10x Your Ecommerce Revenue with Google Ads

Hello friends. It’s Michael Nguyen from Click Metrics and for the last few years now, we’ve been honing our ecommerce advertising skills for our customer’s websites.

10x return on your ad spend seems to be the holy grail target for nearly all ecommerce owners that we’ve worked with. So what does that mean in practice?

It means if they spend £1,000, they would ideally want back £10,000 in website sales that came DIRECTLY from Google Ads, hence 10x return.

This means you’re willing to “give away” 10% of revenue to achieve £10,000 revenue.

The bottom line is, when you spend money on advertising, you’re effectively eroding some margins away, but that’s ok. As long as it’s still profitable within reason.

In our experience, Google Ads scaling and getting a decent ish ROI gets very difficult when your margins are less than 35%. We’ve managed to do it with a company with only 20% margin but you need some luck on your side.

If your average product margins are only 20%, then you absolutely must get 10x return on your ad spend because it will cost you 10% to make 10%.

It goes like this:

Product Sale Price: £10

Margin: £2 (20%)

Ad spend £1 to get a product sale of £10

Minus £1 from the margin (which you get back)

You’re left with £1 profit

Bear in mind the above examples do not take into account taxes, shipping etc but the principles are the same. You run the business on what margin is left.

For a 35% margin business, you might be able to give away 20% to still retain 15% to run the business. So the min ROAS (Return on ad spend) required is 5x

Eg Ad Spend £1,000

Revenue required £5,000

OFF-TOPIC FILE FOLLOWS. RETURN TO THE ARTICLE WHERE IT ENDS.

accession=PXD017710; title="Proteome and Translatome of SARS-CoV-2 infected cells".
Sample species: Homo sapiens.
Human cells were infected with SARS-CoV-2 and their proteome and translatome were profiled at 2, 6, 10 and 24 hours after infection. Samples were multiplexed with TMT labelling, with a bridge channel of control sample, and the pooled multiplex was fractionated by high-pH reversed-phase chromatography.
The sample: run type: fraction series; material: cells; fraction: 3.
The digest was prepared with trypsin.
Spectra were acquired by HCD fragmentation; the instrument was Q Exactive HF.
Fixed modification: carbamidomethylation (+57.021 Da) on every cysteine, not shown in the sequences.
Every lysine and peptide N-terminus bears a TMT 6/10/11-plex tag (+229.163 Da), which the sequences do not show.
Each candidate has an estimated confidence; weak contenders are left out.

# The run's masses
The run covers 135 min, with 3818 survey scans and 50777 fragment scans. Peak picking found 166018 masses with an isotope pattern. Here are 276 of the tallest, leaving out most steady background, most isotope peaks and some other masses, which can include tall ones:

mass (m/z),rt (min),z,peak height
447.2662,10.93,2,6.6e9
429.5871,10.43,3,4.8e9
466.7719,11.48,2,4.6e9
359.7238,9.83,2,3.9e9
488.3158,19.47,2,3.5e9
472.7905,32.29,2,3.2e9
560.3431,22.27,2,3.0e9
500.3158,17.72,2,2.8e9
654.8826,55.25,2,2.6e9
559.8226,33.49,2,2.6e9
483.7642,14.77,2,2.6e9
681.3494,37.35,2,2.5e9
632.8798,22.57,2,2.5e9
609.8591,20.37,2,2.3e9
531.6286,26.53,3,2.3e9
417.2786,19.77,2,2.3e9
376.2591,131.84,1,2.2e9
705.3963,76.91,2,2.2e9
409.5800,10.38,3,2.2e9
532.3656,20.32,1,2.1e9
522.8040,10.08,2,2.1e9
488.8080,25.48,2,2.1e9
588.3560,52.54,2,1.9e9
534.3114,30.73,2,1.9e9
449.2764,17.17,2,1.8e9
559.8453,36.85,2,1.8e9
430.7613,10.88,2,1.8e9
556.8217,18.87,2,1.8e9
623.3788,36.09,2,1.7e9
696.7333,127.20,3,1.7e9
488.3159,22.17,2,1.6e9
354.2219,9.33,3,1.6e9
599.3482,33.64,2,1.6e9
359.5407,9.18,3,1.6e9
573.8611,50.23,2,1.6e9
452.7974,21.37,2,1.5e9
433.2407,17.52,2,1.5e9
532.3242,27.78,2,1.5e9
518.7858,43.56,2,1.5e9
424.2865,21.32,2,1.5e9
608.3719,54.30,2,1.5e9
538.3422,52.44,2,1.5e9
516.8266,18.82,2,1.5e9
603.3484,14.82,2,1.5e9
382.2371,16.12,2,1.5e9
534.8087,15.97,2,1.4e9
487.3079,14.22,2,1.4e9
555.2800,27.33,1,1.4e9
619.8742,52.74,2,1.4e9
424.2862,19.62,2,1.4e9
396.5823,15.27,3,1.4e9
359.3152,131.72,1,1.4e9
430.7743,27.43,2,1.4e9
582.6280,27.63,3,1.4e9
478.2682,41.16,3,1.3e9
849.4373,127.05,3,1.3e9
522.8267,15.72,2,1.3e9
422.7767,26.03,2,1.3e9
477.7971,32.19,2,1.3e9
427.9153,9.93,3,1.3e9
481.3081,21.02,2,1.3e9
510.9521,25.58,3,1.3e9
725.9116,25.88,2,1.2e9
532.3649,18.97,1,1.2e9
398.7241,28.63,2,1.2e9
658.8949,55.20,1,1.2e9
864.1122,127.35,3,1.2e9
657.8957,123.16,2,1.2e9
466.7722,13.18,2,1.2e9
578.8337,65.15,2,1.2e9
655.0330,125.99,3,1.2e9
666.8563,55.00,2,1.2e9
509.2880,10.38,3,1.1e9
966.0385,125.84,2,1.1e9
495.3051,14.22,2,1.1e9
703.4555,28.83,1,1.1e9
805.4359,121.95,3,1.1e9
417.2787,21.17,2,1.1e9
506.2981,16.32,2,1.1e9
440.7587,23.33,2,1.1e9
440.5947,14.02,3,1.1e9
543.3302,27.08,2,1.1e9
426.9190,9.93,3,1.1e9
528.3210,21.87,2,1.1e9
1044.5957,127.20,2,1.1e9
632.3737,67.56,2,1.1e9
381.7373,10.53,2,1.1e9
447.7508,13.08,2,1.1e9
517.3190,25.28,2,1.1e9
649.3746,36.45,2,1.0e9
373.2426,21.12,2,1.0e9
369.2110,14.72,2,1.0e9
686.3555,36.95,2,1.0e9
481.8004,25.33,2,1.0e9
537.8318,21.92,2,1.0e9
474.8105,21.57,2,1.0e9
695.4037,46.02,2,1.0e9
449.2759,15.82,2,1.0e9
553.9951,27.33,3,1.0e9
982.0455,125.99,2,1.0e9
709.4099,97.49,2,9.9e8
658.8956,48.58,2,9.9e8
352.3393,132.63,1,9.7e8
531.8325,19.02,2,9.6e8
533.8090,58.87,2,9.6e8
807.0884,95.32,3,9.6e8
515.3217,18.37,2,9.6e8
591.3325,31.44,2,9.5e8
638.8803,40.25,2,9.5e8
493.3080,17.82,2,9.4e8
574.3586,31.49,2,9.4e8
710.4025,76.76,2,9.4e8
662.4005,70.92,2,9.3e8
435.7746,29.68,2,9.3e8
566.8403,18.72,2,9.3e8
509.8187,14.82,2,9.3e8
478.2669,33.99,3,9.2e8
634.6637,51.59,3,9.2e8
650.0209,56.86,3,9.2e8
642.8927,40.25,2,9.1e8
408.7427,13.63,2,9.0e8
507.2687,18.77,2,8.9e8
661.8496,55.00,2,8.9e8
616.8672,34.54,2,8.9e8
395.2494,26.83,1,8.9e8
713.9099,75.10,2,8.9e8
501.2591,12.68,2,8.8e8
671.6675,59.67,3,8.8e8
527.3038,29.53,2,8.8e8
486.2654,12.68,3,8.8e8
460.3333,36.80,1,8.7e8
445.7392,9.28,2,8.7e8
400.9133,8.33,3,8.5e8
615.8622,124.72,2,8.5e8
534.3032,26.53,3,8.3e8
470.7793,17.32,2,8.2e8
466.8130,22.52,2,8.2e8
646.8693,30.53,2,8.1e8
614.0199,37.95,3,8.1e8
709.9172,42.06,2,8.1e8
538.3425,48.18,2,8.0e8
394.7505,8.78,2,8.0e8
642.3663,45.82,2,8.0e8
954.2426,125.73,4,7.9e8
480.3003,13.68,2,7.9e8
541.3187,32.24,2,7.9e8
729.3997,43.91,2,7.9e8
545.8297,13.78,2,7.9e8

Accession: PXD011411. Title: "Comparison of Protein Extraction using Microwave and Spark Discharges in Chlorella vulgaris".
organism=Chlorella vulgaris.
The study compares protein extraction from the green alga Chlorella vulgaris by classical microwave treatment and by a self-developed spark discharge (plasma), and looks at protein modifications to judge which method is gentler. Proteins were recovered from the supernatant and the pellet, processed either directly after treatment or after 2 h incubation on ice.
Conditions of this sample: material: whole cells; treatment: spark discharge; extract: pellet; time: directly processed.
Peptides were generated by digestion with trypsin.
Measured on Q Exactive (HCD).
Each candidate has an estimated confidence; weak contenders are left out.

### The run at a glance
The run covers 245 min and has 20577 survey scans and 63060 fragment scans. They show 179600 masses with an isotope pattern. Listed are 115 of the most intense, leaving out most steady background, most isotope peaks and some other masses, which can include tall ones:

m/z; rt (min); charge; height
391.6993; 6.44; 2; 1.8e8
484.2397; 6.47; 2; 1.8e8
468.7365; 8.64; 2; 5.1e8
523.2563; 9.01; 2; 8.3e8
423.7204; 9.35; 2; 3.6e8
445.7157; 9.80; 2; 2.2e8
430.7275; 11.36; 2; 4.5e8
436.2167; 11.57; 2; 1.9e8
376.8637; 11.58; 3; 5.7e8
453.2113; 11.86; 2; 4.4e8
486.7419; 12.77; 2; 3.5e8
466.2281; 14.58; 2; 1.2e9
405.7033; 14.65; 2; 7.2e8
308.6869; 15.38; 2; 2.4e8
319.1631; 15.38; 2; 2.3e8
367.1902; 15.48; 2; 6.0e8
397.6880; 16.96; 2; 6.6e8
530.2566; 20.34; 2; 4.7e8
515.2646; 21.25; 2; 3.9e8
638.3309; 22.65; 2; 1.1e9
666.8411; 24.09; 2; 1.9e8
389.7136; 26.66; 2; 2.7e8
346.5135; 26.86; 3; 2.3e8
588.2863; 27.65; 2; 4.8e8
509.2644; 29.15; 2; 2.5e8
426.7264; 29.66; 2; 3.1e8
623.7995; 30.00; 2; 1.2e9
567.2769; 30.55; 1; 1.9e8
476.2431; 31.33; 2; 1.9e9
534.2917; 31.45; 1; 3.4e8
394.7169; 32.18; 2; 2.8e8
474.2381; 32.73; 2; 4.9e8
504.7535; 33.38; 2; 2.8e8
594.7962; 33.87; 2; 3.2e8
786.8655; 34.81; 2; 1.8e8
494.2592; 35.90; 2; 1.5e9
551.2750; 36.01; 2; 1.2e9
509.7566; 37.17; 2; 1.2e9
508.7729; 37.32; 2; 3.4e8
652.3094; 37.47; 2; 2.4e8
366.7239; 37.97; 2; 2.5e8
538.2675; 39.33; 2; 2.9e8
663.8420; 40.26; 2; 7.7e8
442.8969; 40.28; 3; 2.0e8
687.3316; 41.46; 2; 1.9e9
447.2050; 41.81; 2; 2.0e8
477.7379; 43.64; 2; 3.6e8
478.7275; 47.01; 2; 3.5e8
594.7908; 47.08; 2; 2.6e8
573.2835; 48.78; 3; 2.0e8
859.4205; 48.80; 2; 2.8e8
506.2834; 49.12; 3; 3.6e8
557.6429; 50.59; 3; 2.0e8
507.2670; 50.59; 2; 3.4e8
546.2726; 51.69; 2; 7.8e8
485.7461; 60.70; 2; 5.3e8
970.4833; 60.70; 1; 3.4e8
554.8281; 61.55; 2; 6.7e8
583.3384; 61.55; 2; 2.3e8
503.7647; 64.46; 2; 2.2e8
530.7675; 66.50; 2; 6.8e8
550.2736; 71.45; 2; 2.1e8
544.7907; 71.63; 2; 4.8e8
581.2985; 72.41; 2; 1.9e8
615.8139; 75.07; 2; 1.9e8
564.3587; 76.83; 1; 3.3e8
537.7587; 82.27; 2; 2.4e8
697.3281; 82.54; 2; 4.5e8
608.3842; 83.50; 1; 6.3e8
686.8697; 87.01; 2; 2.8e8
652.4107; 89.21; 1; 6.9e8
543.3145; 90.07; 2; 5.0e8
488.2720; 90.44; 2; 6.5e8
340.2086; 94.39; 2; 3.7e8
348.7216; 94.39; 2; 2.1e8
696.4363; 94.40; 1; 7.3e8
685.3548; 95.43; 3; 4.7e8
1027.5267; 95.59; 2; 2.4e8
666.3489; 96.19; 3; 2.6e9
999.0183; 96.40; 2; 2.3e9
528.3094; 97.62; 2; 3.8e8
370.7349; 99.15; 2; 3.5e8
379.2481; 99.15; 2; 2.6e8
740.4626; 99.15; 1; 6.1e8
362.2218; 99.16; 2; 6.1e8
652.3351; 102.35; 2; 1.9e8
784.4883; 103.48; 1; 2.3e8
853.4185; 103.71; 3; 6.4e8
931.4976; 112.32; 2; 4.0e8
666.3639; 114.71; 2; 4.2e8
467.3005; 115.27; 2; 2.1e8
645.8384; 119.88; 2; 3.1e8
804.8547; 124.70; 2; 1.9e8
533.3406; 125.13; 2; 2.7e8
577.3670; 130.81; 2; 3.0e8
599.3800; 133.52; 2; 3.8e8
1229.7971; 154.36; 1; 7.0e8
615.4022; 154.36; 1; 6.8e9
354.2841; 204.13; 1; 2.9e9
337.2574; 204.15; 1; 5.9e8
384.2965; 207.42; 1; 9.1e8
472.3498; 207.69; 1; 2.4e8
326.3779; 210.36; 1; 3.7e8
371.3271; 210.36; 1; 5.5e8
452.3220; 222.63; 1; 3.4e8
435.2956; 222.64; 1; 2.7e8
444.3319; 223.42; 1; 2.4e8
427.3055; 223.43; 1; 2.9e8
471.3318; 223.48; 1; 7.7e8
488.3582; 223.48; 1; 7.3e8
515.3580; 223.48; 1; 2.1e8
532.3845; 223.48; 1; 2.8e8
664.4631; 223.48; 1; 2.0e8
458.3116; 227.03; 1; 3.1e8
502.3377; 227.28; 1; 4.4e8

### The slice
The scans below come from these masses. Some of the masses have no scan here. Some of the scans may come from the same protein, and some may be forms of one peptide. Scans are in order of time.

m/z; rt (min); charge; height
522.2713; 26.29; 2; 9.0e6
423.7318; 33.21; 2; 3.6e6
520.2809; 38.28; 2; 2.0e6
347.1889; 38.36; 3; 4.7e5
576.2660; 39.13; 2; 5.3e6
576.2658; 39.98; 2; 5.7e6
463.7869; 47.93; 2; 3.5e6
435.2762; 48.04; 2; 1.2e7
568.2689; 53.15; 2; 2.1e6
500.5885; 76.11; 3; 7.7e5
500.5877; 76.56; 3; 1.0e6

35% margin = £1,750

Minus ad spend = £750

So you get back your ad spend of £1,000 and now you have a “new” £750 profit 

The challenge with ecommerce is to know what YOUR ecommerce business numbers are. We can do benchmarks all day long but until you run the data on your own website, you won’t know what your numbers will be. Generally speaking, we would give guidance that you “should” be able to give away 20% margins.

With that said, you might want to get products where you can add 40% margins to leave enough room for Google Ads to wiggle. It can be done with 20% margins, you’ll just need to squeeze the campaign harder.

Tbh, you can decide whatever margins you want to use, the results will be dictated by the market, your website, your pricing, website. Let’s not be so way out that you break your marketing variables.

So how does an ecommerce company actually achieve 10x on ad spends? For a website to achieve an overall 10x on ad spends, it means parts of your website / products / category actually produces more than 10x.

All website ecommerce sales fall into the 80 / 20 rule (Paretos principles). Which means, 20% of your products will produce 80% of the revenue. And it’s likely those 20% products produce more than 10x. Maybe even 15x. The remaining 80% of products that produce 20% of the revenue, might only produce 6x in ROAS. When combined together, the site may average at 10x ROAS.

80/20 is just a concept, as your data may fall into 70/30 or even 60/40 but the idea is the same. The skilled business owner would want to look for those pockets of products and laser focus on those and sell the hell out of them until the numbers go backwards, then we take stock.